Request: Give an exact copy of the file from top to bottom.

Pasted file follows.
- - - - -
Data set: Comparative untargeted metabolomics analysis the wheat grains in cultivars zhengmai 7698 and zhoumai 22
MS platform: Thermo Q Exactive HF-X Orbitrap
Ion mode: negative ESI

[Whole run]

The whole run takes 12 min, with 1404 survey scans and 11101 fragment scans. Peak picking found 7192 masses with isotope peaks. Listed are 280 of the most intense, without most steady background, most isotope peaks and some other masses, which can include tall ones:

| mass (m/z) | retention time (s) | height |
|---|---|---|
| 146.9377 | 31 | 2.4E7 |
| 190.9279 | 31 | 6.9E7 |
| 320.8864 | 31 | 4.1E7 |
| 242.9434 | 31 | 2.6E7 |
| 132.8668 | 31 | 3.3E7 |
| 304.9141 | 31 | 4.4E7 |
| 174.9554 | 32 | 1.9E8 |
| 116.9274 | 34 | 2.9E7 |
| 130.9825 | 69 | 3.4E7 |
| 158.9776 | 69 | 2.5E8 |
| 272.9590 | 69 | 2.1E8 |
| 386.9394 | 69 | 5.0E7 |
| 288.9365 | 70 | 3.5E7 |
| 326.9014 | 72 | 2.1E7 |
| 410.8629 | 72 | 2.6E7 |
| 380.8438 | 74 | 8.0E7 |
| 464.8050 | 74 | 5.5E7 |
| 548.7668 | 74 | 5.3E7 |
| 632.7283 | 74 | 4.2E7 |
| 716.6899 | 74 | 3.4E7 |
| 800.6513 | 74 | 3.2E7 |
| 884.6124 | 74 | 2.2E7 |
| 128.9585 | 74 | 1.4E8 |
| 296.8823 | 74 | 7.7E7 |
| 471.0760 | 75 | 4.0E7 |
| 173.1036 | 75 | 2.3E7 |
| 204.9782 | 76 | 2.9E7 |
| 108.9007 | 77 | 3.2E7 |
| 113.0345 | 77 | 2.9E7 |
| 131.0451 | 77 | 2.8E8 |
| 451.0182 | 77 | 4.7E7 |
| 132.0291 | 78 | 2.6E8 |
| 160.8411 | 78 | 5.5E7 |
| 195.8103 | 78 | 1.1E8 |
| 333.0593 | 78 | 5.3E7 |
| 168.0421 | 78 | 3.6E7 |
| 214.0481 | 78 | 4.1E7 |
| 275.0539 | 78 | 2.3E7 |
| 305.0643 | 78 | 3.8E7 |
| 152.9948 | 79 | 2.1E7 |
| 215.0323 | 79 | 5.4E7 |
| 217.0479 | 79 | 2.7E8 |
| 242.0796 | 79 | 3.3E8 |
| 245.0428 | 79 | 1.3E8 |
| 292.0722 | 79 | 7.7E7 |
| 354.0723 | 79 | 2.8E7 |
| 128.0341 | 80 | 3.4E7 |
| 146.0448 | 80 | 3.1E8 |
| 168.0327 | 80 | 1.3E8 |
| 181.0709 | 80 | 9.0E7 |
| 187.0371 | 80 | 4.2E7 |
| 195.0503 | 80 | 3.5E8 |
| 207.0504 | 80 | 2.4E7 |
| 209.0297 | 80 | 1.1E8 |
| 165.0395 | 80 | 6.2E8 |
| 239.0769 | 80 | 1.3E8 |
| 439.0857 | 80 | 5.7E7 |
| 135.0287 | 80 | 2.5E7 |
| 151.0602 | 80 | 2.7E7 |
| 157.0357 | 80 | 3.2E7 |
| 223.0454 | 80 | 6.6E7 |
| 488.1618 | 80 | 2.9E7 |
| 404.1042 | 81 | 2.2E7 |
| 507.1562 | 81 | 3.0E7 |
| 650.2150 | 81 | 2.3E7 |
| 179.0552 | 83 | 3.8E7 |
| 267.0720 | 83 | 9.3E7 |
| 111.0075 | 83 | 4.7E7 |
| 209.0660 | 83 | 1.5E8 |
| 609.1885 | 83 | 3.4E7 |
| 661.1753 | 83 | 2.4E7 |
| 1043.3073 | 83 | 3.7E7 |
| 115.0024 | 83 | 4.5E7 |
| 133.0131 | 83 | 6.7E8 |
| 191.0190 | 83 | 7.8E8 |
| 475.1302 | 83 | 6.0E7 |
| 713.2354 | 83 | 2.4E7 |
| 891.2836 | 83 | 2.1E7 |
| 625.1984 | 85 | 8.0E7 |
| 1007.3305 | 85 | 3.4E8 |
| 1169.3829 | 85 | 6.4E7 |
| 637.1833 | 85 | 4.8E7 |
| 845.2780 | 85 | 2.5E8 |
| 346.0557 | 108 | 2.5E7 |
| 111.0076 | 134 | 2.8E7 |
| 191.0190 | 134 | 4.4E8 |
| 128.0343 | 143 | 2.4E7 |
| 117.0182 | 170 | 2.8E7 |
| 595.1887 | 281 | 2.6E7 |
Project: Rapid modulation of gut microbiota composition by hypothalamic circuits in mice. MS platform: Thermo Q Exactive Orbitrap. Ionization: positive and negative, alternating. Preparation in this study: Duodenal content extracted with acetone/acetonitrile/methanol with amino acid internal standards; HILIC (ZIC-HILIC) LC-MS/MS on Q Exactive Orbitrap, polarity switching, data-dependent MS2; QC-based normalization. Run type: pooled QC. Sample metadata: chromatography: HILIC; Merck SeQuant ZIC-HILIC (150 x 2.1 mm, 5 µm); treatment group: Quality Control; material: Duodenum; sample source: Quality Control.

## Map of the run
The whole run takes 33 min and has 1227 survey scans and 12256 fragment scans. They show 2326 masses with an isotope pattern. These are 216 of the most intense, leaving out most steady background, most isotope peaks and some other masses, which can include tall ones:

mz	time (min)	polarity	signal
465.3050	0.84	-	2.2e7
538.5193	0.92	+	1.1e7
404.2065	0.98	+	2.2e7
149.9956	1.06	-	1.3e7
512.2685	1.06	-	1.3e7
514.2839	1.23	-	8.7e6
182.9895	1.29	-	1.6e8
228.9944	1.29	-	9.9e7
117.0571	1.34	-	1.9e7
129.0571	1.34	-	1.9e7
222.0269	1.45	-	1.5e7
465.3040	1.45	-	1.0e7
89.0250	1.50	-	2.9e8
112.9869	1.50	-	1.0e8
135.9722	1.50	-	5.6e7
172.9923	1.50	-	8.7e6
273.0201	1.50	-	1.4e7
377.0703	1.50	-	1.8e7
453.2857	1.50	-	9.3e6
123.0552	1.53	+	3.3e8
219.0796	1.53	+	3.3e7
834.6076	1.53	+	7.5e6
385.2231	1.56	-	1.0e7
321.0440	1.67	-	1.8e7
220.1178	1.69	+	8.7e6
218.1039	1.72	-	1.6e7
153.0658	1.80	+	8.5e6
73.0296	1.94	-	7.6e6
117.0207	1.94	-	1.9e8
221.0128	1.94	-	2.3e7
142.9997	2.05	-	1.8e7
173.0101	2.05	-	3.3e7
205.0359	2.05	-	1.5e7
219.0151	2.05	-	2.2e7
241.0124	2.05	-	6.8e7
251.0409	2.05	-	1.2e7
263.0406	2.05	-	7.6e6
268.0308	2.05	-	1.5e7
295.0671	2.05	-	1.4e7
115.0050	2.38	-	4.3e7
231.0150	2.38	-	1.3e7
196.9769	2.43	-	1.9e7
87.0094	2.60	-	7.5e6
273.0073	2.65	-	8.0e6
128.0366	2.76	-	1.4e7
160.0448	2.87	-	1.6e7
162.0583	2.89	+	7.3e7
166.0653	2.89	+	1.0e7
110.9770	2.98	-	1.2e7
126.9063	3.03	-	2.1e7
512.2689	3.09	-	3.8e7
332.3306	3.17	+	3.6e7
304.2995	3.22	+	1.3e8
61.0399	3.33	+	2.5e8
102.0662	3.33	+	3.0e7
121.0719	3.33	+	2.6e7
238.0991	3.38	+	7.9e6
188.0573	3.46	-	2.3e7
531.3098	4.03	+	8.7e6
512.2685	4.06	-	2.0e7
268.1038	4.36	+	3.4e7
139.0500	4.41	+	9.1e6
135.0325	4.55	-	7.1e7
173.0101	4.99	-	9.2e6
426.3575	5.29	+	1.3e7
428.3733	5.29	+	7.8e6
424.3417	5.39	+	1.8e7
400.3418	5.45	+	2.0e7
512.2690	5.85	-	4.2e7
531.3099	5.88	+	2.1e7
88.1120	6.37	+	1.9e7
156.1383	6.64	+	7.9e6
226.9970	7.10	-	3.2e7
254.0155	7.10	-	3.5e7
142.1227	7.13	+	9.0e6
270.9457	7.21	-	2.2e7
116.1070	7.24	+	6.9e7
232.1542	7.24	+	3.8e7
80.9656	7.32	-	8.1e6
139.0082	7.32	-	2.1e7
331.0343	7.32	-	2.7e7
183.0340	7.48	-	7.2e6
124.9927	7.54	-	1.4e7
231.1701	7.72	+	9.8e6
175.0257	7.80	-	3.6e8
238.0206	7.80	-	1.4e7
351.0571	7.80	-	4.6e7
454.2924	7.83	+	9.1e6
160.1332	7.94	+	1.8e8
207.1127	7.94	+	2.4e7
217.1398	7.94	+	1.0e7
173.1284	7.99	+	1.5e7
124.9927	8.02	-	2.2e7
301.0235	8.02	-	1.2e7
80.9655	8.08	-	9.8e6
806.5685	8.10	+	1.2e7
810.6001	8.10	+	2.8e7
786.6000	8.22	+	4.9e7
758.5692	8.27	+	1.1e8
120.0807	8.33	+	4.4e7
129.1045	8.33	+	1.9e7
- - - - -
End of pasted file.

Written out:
Data set: Comparative untargeted metabolomics analysis the wheat grains in cultivars zhengmai 7698 and zhoumai 22
MS platform: Thermo Q Exactive HF-X Orbitrap
Ion mode: negative ESI

[Whole run]

The whole run takes 12 min, with 1404 survey scans and 11101 fragment scans. Peak picking found 7192 masses with isotope peaks. Listed are 280 of the most intense, without most steady background, most isotope peaks and some other masses, which can include tall ones:

| mass (m/z) | retention time (s) | height |
|---|---|---|
| 146.9377 | 31 | 2.4E7 |
| 190.9279 | 31 | 6.9E7 |
| 320.8864 | 31 | 4.1E7 |
| 242.9434 | 31 | 2.6E7 |
| 132.8668 | 31 | 3.3E7 |
| 304.9141 | 31 | 4.4E7 |
| 174.9554 | 32 | 1.9E8 |
| 116.9274 | 34 | 2.9E7 |
| 130.9825 | 69 | 3.4E7 |
| 158.9776 | 69 | 2.5E8 |
| 272.9590 | 69 | 2.1E8 |
| 386.9394 | 69 | 5.0E7 |
| 288.9365 | 70 | 3.5E7 |
| 326.9014 | 72 | 2.1E7 |
| 410.8629 | 72 | 2.6E7 |
| 380.8438 | 74 | 8.0E7 |
| 464.8050 | 74 | 5.5E7 |
| 548.7668 | 74 | 5.3E7 |
| 632.7283 | 74 | 4.2E7 |
| 716.6899 | 74 | 3.4E7 |
| 800.6513 | 74 | 3.2E7 |
| 884.6124 | 74 | 2.2E7 |
| 128.9585 | 74 | 1.4E8 |
| 296.8823 | 74 | 7.7E7 |
| 471.0760 | 75 | 4.0E7 |
| 173.1036 | 75 | 2.3E7 |
| 204.9782 | 76 | 2.9E7 |
| 108.9007 | 77 | 3.2E7 |
| 113.0345 | 77 | 2.9E7 |
| 131.0451 | 77 | 2.8E8 |
| 451.0182 | 77 | 4.7E7 |
| 132.0291 | 78 | 2.6E8 |
| 160.8411 | 78 | 5.5E7 |
| 195.8103 | 78 | 1.1E8 |
| 333.0593 | 78 | 5.3E7 |
| 168.0421 | 78 | 3.6E7 |
| 214.0481 | 78 | 4.1E7 |
| 275.0539 | 78 | 2.3E7 |
| 305.0643 | 78 | 3.8E7 |
| 152.9948 | 79 | 2.1E7 |
| 215.0323 | 79 | 5.4E7 |
| 217.0479 | 79 | 2.7E8 |
| 242.0796 | 79 | 3.3E8 |
| 245.0428 | 79 | 1.3E8 |
| 292.0722 | 79 | 7.7E7 |
| 354.0723 | 79 | 2.8E7 |
| 128.0341 | 80 | 3.4E7 |
| 146.0448 | 80 | 3.1E8 |
| 168.0327 | 80 | 1.3E8 |
| 181.0709 | 80 | 9.0E7 |
| 187.0371 | 80 | 4.2E7 |
| 195.0503 | 80 | 3.5E8 |
| 207.0504 | 80 | 2.4E7 |
| 209.0297 | 80 | 1.1E8 |
| 165.0395 | 80 | 6.2E8 |
| 239.0769 | 80 | 1.3E8 |
| 439.0857 | 80 | 5.7E7 |
| 135.0287 | 80 | 2.5E7 |
| 151.0602 | 80 | 2.7E7 |
| 157.0357 | 80 | 3.2E7 |
| 223.0454 | 80 | 6.6E7 |
| 488.1618 | 80 | 2.9E7 |
| 404.1042 | 81 | 2.2E7 |
| 507.1562 | 81 | 3.0E7 |
| 650.2150 | 81 | 2.3E7 |
| 179.0552 | 83 | 3.8E7 |
| 267.0720 | 83 | 9.3E7 |
| 111.0075 | 83 | 4.7E7 |
| 209.0660 | 83 | 1.5E8 |
| 609.1885 | 83 | 3.4E7 |
| 661.1753 | 83 | 2.4E7 |
| 1043.3073 | 83 | 3.7E7 |
| 115.0024 | 83 | 4.5E7 |
| 133.0131 | 83 | 6.7E8 |
| 191.0190 | 83 | 7.8E8 |
| 475.1302 | 83 | 6.0E7 |
| 713.2354 | 83 | 2.4E7 |
| 891.2836 | 83 | 2.1E7 |
| 625.1984 | 85 | 8.0E7 |
| 1007.3305 | 85 | 3.4E8 |
| 1169.3829 | 85 | 6.4E7 |
| 637.1833 | 85 | 4.8E7 |
| 845.2780 | 85 | 2.5E8 |
| 346.0557 | 108 | 2.5E7 |
| 111.0076 | 134 | 2.8E7 |
| 191.0190 | 134 | 4.4E8 |
| 128.0343 | 143 | 2.4E7 |
| 117.0182 | 170 | 2.8E7 |
| 595.1887 | 281 | 2.6E7 |
Project: Rapid modulation of gut microbiota composition by hypothalamic circuits in mice. MS platform: Thermo Q Exactive Orbitrap. Ionization: positive and negative, alternating. Preparation in this study: Duodenal content extracted with acetone/acetonitrile/methanol with amino acid internal standards; HILIC (ZIC-HILIC) LC-MS/MS on Q Exactive Orbitrap, polarity switching, data-dependent MS2; QC-based normalization. Run type: pooled QC. Sample metadata: chromatography: HILIC; Merck SeQuant ZIC-HILIC (150 x 2.1 mm, 5 µm); treatment group: Quality Control; material: Duodenum; sample source: Quality Control.

## Map of the run
The whole run takes 33 min and has 1227 survey scans and 12256 fragment scans. They show 2326 masses with an isotope pattern. These are 216 of the most intense, leaving out most steady background, most isotope peaks and some other masses, which can include tall ones:

mz	time (min)	polarity	signal
465.3050	0.84	-	2.2e7
538.5193	0.92	+	1.1e7
404.2065	0.98	+	2.2e7
149.9956	1.06	-	1.3e7
512.2685	1.06	-	1.3e7
514.2839	1.23	-	8.7e6
182.9895	1.29	-	1.6e8
228.9944	1.29	-	9.9e7
117.0571	1.34	-	1.9e7
129.0571	1.34	-	1.9e7
222.0269	1.45	-	1.5e7
465.3040	1.45	-	1.0e7
89.0250	1.50	-	2.9e8
112.9869	1.50	-	1.0e8
135.9722	1.50	-	5.6e7
172.9923	1.50	-	8.7e6
273.0201	1.50	-	1.4e7
377.0703	1.50	-	1.8e7
453.2857	1.50	-	9.3e6
123.0552	1.53	+	3.3e8
219.0796	1.53	+	3.3e7
834.6076	1.53	+	7.5e6
385.2231	1.56	-	1.0e7
321.0440	1.67	-	1.8e7
220.1178	1.69	+	8.7e6
218.1039	1.72	-	1.6e7
153.0658	1.80	+	8.5e6
73.0296	1.94	-	7.6e6
117.0207	1.94	-	1.9e8
221.0128	1.94	-	2.3e7
142.9997	2.05	-	1.8e7
173.0101	2.05	-	3.3e7
205.0359	2.05	-	1.5e7
219.0151	2.05	-	2.2e7
241.0124	2.05	-	6.8e7
251.0409	2.05	-	1.2e7
263.0406	2.05	-	7.6e6
268.0308	2.05	-	1.5e7
295.0671	2.05	-	1.4e7
115.0050	2.38	-	4.3e7
231.0150	2.38	-	1.3e7
196.9769	2.43	-	1.9e7
87.0094	2.60	-	7.5e6
273.0073	2.65	-	8.0e6
128.0366	2.76	-	1.4e7
160.0448	2.87	-	1.6e7
162.0583	2.89	+	7.3e7
166.0653	2.89	+	1.0e7
110.9770	2.98	-	1.2e7
126.9063	3.03	-	2.1e7
512.2689	3.09	-	3.8e7
332.3306	3.17	+	3.6e7
304.2995	3.22	+	1.3e8
61.0399	3.33	+	2.5e8
102.0662	3.33	+	3.0e7
121.0719	3.33	+	2.6e7
238.0991	3.38	+	7.9e6
188.0573	3.46	-	2.3e7
531.3098	4.03	+	8.7e6
512.2685	4.06	-	2.0e7
268.1038	4.36	+	3.4e7
139.0500	4.41	+	9.1e6
135.0325	4.55	-	7.1e7
173.0101	4.99	-	9.2e6
426.3575	5.29	+	1.3e7
428.3733	5.29	+	7.8e6
424.3417	5.39	+	1.8e7
400.3418	5.45	+	2.0e7
512.2690	5.85	-	4.2e7
531.3099	5.88	+	2.1e7
88.1120	6.37	+	1.9e7
156.1383	6.64	+	7.9e6
226.9970	7.10	-	3.2e7
254.0155	7.10	-	3.5e7
142.1227	7.13	+	9.0e6
270.9457	7.21	-	2.2e7
116.1070	7.24	+	6.9e7
232.1542	7.24	+	3.8e7
80.9656	7.32	-	8.1e6
139.0082	7.32	-	2.1e7
331.0343	7.32	-	2.7e7
183.0340	7.48	-	7.2e6
124.9927	7.54	-	1.4e7
231.1701	7.72	+	9.8e6
175.0257	7.80	-	3.6e8
238.0206	7.80	-	1.4e7
351.0571	7.80	-	4.6e7
454.2924	7.83	+	9.1e6
160.1332	7.94	+	1.8e8
207.1127	7.94	+	2.4e7
217.1398	7.94	+	1.0e7
173.1284	7.99	+	1.5e7
124.9927	8.02	-	2.2e7
301.0235	8.02	-	1.2e7
80.9655	8.08	-	9.8e6
806.5685	8.10	+	1.2e7
810.6001	8.10	+	2.8e7
786.6000	8.22	+	4.9e7
758.5692	8.27	+	1.1e8
120.0807	8.33	+	4.4e7
129.1045	8.33	+	1.9e7